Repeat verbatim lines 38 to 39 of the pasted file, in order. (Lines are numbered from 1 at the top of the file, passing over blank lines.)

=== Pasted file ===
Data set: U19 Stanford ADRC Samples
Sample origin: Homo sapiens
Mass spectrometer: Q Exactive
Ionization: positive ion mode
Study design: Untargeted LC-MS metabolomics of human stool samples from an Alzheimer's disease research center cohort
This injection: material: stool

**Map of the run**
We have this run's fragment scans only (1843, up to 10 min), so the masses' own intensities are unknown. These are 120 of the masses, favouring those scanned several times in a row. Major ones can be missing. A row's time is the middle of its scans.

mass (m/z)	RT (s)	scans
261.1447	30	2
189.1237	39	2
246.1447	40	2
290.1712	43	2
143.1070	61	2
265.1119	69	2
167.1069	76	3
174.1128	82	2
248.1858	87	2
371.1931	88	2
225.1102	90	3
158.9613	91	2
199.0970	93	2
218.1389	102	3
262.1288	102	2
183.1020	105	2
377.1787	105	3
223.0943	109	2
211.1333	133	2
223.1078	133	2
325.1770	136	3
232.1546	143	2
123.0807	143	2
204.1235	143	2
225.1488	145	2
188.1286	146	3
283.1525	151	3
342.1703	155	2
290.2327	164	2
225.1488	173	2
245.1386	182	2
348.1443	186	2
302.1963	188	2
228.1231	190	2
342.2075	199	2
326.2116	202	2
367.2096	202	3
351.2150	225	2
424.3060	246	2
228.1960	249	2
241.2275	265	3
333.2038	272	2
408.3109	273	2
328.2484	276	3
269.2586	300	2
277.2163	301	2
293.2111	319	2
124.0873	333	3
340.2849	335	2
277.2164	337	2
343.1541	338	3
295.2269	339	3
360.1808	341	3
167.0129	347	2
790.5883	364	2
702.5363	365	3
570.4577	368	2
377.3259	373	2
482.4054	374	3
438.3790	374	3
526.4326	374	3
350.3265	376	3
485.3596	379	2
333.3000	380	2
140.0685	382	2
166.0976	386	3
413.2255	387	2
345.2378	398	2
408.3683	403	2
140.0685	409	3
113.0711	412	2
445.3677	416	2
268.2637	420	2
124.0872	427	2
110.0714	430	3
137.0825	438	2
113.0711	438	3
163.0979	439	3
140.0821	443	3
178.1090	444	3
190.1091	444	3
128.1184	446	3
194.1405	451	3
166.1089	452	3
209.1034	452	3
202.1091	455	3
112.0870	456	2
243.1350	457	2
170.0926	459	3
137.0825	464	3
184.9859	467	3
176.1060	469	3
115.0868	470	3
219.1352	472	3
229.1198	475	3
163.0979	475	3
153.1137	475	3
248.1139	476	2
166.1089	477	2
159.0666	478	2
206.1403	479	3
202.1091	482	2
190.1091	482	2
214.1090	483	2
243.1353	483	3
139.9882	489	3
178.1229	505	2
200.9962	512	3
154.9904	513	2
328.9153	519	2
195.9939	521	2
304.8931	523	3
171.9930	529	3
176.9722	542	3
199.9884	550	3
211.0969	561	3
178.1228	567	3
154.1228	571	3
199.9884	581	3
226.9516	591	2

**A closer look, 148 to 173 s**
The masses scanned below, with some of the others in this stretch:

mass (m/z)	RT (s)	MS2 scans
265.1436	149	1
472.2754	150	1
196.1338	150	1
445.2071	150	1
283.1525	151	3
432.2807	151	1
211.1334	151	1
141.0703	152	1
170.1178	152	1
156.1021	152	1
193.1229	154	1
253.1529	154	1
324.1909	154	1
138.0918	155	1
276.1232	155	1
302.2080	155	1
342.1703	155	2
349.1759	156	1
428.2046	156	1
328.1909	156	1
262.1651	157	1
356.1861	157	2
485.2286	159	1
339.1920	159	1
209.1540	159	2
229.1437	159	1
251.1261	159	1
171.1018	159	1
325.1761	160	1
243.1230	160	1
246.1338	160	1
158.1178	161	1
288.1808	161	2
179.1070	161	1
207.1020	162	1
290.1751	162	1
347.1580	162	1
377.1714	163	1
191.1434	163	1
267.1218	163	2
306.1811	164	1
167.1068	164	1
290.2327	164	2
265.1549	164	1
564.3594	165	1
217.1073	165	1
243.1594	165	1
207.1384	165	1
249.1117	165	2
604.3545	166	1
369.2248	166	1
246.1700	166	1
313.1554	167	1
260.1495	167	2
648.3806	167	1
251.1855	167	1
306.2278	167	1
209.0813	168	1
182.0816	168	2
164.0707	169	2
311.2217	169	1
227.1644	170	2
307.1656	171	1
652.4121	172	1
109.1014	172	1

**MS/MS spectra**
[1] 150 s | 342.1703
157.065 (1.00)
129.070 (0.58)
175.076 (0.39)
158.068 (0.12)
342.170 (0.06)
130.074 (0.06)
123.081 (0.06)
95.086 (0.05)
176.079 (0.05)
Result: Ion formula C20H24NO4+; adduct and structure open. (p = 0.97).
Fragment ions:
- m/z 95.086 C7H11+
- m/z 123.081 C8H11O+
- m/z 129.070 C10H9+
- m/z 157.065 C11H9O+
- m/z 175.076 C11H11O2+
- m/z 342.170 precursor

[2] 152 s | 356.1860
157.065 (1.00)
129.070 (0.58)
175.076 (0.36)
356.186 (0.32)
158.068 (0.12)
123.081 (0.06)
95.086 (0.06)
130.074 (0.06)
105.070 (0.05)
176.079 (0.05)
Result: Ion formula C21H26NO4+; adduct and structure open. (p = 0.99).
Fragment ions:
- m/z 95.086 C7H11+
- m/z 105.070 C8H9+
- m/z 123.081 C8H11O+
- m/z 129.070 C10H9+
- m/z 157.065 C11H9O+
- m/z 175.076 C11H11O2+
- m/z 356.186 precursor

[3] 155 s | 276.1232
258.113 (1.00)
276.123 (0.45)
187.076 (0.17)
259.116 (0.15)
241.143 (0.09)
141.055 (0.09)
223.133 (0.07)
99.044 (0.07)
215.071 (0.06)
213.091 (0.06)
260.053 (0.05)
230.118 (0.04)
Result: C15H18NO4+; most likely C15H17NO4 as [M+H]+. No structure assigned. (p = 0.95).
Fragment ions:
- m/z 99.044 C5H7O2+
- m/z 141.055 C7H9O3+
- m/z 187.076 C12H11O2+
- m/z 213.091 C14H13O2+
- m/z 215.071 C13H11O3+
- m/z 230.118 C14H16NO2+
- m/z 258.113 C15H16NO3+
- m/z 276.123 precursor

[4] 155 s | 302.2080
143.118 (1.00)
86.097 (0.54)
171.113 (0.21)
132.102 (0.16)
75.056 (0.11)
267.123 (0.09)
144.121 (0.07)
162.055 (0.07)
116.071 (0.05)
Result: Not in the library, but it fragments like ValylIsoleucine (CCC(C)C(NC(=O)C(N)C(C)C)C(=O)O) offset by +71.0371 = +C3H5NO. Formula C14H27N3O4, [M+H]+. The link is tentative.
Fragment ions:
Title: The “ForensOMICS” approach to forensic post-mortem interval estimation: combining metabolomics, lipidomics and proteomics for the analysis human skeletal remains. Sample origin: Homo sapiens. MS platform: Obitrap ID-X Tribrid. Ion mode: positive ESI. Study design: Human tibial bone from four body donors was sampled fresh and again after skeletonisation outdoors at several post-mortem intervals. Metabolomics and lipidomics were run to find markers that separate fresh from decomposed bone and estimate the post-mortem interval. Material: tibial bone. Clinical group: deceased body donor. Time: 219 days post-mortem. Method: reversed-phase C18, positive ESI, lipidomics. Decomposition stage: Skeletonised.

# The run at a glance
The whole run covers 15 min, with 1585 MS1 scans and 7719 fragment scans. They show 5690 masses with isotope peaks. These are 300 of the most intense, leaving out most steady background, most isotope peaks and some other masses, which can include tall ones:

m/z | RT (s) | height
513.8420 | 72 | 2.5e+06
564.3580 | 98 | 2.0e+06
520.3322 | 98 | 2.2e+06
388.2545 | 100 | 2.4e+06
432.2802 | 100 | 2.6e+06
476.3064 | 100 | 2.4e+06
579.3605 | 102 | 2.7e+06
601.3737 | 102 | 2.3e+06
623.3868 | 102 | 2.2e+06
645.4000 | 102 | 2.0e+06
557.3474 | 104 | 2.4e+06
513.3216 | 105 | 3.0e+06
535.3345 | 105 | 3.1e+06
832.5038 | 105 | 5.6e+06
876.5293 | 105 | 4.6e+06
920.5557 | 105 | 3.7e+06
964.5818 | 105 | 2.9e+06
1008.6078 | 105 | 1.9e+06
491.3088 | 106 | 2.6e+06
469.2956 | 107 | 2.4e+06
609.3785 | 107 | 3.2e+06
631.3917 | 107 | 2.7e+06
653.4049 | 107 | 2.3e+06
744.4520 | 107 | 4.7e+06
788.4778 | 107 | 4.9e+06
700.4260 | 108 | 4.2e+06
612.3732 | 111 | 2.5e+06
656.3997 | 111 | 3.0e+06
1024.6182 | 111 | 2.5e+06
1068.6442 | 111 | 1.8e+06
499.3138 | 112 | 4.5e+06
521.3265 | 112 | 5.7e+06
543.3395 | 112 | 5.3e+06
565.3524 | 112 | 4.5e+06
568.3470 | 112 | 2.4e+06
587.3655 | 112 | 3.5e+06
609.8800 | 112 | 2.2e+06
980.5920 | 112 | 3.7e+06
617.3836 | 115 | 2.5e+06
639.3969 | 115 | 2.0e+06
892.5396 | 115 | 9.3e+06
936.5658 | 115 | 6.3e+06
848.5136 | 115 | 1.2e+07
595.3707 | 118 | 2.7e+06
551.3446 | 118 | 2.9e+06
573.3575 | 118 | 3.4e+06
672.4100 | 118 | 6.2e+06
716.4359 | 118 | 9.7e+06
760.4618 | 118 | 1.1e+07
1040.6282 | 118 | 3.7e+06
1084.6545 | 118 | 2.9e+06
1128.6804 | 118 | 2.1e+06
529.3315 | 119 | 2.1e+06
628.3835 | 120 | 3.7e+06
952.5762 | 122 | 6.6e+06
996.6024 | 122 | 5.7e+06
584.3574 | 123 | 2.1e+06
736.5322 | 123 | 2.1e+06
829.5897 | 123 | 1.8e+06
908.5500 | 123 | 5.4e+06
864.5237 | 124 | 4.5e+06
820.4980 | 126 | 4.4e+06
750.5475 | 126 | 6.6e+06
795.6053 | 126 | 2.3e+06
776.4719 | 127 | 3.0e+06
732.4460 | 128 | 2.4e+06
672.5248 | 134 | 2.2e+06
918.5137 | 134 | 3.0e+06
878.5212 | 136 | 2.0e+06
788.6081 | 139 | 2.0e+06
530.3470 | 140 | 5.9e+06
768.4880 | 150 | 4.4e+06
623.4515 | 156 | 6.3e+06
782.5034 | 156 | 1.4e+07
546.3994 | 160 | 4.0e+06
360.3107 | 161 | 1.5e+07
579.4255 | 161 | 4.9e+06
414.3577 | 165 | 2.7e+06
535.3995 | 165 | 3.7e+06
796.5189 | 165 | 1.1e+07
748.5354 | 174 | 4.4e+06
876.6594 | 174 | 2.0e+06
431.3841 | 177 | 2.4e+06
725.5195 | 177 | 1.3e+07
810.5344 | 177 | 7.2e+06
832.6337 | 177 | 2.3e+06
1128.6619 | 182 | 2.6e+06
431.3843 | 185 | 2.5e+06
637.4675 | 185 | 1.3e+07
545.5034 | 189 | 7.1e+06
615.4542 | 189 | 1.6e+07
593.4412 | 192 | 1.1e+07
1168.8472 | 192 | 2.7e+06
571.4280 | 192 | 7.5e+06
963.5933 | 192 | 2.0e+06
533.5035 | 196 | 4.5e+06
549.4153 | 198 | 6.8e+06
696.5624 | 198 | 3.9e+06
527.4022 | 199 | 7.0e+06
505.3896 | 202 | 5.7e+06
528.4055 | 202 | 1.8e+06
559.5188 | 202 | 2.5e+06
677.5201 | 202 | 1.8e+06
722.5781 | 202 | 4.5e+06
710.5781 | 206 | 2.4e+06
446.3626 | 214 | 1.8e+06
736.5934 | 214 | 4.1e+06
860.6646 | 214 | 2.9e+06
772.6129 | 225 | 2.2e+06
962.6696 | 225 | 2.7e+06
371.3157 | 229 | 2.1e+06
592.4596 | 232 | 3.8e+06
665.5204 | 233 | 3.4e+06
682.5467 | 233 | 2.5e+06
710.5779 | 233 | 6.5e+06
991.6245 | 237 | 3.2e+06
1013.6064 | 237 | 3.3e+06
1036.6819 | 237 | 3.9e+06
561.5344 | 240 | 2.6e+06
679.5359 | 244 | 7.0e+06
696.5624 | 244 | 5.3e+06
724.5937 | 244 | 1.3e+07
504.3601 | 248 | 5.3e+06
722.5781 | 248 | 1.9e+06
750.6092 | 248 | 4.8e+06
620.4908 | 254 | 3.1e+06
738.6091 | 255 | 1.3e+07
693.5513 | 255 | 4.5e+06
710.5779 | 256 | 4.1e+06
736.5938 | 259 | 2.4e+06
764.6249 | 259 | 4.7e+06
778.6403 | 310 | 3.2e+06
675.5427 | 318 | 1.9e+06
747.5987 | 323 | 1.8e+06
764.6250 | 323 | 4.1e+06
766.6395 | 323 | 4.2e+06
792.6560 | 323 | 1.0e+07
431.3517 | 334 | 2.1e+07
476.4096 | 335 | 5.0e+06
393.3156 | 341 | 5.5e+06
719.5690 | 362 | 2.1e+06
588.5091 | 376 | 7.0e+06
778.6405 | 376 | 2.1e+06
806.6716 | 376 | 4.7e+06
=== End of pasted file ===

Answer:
290.2327	164	2
225.1488	173	2